Silence
12-19-2016, 12:09 AM
ubershader tend not to be used anymore since some years. Little shaders will generally outperform a ubershader, for the same task for several reasons. Ubershaders will generally have a lot of functions, a lot of loops and variables, which will make the compiler hard to optimize them all.


Bonus question: what's the situation with passing uniforms to a shader? Does it make sense to pass them only if the value has changed or is that not worth the effort?

Consider Uniform Buffer Objects (https://www.opengl.org/wiki/Uniform_Buffer_Object).

emanuele3d
12-19-2016, 06:35 AM
ubershader tend not to be used anymore since some years. Little shaders will generally outperform a ubershader, for the same task for several reasons. Ubershaders will generally have a lot of functions, a lot of loops and variables, which will make the compiler hard to optimize them all.

Thank you @Silence, that answers my question.


Consider Uniform Buffer Objects (https://www.opengl.org/wiki/Uniform_Buffer_Object).

Thank you for the advice. Unfortunately I'm currently writing against OpenGL 2.1 and UBOs have been introduced only in 3.1. Would I be able to fake UBOs by using glTexSubImage1D to update sections of data available to shaders?



Does it? You said these are unrelated effects. That would imply that you'd never enable more than one of these effects per compiled shader. Thus for N effects, you'd have N compiled shaders (compiled from one source shader). If you split the source up into separate shaders, you'd still have N compiled shaders (but now compiled from N separate source shaders). Is this correct? If so, there'd be no more glUseProgram()s than before.

I'm not following your reasoning here. In the example above each of the four effects can be independently enabled/disabled. This would lead to 2^4=16 possible combinations (I think?). As far as I understand right now our ShaderManager compiles and stores all those combinations at startup. When I enable a shader program the ShaderManager calls glUseProgram with the appropriate shader depending on what effects have been enabled. So, for the shader above, every frame only one program is enabled and only one render is made with it.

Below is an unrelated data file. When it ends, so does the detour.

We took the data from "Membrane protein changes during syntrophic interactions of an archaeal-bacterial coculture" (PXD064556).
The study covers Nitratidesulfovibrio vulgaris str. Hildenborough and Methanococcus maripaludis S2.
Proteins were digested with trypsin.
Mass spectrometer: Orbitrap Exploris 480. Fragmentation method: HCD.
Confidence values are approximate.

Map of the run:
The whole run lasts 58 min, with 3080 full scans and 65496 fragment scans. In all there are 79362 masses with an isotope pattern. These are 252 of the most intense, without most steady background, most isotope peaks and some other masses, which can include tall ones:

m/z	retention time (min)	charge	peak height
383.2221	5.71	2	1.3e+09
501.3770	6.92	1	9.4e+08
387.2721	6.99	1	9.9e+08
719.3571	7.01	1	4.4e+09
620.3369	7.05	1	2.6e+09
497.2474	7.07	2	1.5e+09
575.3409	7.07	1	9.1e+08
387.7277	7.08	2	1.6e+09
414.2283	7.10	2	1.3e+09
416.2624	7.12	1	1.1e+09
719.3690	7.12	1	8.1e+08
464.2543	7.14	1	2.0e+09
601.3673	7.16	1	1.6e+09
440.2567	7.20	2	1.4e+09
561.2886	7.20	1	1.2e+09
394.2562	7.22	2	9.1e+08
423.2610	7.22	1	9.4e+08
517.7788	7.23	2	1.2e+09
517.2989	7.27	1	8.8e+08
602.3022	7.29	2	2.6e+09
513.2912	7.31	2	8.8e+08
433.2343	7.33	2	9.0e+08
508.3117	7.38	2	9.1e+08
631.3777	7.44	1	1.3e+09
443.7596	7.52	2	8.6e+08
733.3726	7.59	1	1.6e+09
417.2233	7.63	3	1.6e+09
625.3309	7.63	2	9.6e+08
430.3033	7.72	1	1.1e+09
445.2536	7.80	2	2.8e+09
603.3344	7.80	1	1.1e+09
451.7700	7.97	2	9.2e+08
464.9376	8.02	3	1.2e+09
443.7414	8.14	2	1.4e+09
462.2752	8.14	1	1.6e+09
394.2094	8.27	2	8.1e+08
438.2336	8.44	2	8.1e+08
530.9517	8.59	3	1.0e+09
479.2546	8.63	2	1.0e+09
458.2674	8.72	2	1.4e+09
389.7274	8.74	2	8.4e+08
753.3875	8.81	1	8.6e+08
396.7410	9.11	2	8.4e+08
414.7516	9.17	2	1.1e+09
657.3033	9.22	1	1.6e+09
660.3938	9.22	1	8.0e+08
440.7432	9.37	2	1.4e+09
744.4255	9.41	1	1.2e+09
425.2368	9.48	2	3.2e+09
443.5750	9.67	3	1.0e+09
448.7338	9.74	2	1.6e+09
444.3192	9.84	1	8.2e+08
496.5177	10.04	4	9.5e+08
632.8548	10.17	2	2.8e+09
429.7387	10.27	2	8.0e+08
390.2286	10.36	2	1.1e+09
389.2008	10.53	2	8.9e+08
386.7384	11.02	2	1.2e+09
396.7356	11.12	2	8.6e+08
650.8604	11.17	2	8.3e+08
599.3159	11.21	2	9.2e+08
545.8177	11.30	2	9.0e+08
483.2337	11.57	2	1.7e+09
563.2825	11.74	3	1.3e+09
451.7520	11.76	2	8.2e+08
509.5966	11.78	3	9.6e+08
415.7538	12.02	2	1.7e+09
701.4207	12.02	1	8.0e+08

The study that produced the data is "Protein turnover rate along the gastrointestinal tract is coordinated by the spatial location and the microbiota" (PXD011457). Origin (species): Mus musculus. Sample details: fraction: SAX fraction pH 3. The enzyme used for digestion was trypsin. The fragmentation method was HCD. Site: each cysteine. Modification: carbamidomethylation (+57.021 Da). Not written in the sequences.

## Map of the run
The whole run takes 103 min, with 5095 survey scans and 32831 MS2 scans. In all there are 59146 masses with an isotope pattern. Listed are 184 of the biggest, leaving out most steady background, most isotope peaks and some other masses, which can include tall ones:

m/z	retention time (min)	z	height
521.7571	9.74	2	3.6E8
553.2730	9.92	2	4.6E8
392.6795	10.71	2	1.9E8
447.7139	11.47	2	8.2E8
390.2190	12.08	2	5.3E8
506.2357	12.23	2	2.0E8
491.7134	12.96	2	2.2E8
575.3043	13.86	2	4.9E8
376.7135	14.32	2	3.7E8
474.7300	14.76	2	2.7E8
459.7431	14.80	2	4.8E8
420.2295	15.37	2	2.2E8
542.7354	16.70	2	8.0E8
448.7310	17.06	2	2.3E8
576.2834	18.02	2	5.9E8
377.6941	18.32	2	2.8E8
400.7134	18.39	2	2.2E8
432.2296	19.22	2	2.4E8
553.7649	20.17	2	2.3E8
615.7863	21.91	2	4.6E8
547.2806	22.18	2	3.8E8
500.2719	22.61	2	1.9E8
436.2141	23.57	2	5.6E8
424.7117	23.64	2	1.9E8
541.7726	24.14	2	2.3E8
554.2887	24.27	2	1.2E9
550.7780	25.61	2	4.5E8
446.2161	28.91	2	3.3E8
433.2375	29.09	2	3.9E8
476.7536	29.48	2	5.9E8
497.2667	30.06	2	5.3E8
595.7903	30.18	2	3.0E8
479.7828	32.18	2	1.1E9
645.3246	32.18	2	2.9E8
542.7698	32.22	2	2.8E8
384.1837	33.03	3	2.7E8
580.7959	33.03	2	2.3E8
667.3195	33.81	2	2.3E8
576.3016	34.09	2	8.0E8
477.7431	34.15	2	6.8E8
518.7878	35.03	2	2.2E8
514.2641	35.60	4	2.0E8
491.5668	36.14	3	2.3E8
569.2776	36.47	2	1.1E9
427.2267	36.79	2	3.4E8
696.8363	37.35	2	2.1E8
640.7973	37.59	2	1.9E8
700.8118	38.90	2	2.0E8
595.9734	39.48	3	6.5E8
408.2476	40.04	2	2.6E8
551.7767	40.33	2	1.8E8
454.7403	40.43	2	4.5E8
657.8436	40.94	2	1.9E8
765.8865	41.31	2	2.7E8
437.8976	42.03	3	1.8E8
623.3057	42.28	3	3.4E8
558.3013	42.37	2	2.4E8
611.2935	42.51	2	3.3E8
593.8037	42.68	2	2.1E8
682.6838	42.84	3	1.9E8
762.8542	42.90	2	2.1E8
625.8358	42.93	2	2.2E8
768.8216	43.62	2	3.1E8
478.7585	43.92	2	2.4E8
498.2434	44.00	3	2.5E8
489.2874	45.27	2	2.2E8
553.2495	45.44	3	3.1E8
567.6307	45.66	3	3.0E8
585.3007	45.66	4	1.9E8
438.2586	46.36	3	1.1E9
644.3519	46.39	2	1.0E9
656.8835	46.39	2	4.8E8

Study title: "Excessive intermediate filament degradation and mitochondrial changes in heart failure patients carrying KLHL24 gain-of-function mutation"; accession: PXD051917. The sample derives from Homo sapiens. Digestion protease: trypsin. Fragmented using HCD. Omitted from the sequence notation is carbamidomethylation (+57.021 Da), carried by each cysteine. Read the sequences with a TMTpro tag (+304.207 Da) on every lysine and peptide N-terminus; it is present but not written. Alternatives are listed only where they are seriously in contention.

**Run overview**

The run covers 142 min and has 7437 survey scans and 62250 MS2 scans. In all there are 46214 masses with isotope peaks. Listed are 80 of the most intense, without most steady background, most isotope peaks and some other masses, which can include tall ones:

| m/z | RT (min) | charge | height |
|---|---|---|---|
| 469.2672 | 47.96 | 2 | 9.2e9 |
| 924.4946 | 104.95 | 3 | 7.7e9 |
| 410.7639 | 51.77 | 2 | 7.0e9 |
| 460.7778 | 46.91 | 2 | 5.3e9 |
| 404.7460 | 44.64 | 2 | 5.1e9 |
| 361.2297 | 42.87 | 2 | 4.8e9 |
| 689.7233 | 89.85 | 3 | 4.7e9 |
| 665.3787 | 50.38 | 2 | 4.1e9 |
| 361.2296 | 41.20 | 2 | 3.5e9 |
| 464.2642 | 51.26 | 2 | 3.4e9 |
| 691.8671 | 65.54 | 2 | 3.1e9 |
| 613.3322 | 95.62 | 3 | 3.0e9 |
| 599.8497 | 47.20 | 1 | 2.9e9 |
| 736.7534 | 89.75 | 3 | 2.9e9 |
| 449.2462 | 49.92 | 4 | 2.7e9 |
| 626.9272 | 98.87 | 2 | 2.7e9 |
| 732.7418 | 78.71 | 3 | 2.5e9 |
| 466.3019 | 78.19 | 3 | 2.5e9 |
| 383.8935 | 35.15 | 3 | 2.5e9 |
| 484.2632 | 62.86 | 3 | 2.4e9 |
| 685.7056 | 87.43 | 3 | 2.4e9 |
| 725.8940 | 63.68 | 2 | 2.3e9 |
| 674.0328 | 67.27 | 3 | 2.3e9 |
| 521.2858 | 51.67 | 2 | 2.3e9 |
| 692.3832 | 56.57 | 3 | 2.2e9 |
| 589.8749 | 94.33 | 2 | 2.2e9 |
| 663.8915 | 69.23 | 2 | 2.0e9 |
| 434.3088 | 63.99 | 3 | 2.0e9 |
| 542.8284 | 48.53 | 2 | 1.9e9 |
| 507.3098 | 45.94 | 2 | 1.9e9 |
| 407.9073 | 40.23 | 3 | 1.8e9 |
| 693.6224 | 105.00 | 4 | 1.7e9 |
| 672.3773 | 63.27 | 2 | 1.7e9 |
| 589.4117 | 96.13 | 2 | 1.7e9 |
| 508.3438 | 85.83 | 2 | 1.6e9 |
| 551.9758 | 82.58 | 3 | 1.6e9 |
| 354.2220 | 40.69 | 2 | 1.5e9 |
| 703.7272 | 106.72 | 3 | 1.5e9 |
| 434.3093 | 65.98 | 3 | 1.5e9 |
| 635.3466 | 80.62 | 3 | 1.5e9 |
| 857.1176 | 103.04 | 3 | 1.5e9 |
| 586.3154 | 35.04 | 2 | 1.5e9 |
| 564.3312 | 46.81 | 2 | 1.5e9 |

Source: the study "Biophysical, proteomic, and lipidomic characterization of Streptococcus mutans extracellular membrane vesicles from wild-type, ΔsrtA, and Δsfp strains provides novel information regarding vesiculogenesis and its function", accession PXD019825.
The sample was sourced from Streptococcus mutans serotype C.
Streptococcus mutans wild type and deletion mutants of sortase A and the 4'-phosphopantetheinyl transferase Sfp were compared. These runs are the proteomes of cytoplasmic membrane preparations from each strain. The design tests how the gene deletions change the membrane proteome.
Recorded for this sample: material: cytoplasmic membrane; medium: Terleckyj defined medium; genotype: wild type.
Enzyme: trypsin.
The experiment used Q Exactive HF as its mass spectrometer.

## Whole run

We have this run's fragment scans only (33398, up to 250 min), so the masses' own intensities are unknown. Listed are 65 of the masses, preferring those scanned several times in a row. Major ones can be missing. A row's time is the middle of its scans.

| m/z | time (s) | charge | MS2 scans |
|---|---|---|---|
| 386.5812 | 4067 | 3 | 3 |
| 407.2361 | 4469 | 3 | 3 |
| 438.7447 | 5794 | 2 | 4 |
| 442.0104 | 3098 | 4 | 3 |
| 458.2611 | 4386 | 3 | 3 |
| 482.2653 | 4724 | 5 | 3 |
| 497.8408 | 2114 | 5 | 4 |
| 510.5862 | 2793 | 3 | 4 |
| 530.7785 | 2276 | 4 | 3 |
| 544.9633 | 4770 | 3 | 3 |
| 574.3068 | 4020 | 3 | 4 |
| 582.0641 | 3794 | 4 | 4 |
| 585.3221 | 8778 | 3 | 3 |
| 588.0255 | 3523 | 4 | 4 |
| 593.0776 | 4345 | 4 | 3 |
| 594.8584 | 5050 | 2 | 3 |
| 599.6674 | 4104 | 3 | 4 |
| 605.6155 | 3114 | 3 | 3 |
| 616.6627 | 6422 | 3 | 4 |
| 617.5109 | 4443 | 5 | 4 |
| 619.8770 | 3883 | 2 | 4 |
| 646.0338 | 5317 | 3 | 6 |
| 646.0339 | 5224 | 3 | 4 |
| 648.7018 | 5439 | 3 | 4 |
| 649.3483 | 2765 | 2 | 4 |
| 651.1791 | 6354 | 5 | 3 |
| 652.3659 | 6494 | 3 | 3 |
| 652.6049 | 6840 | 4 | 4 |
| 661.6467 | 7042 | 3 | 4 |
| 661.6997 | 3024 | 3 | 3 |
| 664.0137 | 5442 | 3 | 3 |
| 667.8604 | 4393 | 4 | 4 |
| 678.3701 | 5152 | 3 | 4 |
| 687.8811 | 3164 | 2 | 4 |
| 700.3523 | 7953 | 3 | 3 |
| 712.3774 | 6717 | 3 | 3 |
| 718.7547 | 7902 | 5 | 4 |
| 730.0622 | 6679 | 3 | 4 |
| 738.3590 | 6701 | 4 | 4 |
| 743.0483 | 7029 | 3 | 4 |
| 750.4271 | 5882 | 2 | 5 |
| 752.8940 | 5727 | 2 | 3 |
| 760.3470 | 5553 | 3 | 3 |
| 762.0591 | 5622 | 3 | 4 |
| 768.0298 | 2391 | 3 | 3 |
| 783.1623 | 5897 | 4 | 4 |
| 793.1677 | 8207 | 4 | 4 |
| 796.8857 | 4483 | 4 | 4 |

If I broke that shader in four separate shaders I'd have less shaders to compile at startup but N shaders to enable and N separate rendering to execute, where N is the number of enabled effects. From what Silence says this is not an issue anymore and is probably better as simpler shaders are easier to optimize driver-side. Do you concur?

I was also thinking that smaller shaders allow for some reuse. For example our rendering engine uses blurring functionality for a number of tasks, i.e. in the context of a bloom effect and in the context of the Depth of Field effect. I'm also noticing a number of straightforward alpha-based (or not) compositing operations. If enabling/disabling many small shaders per frame is not too much of an issue, I'd be moving simple, frequently used operations (such as compositing two images together) into their own shaders and change their inputs/outputs, separating the generation of an effect from the application of the effect. Bad idea?

GClements
12-19-2016, 08:41 AM
Compiling multiple shader variants is less necessary with modern GPUs. You can just use one shader with uniforms. The implementation may transparently compile specialisations if there's an advantage to doing so.

The main factor for one shader versus multiple shaders is whether it lets you merge draw calls. If you're having to split up rendering in order to change shaders, that's going to have an overhead. But that also applies to splitting up rendering to change uniforms (which may end up actually changing the shader code anyway).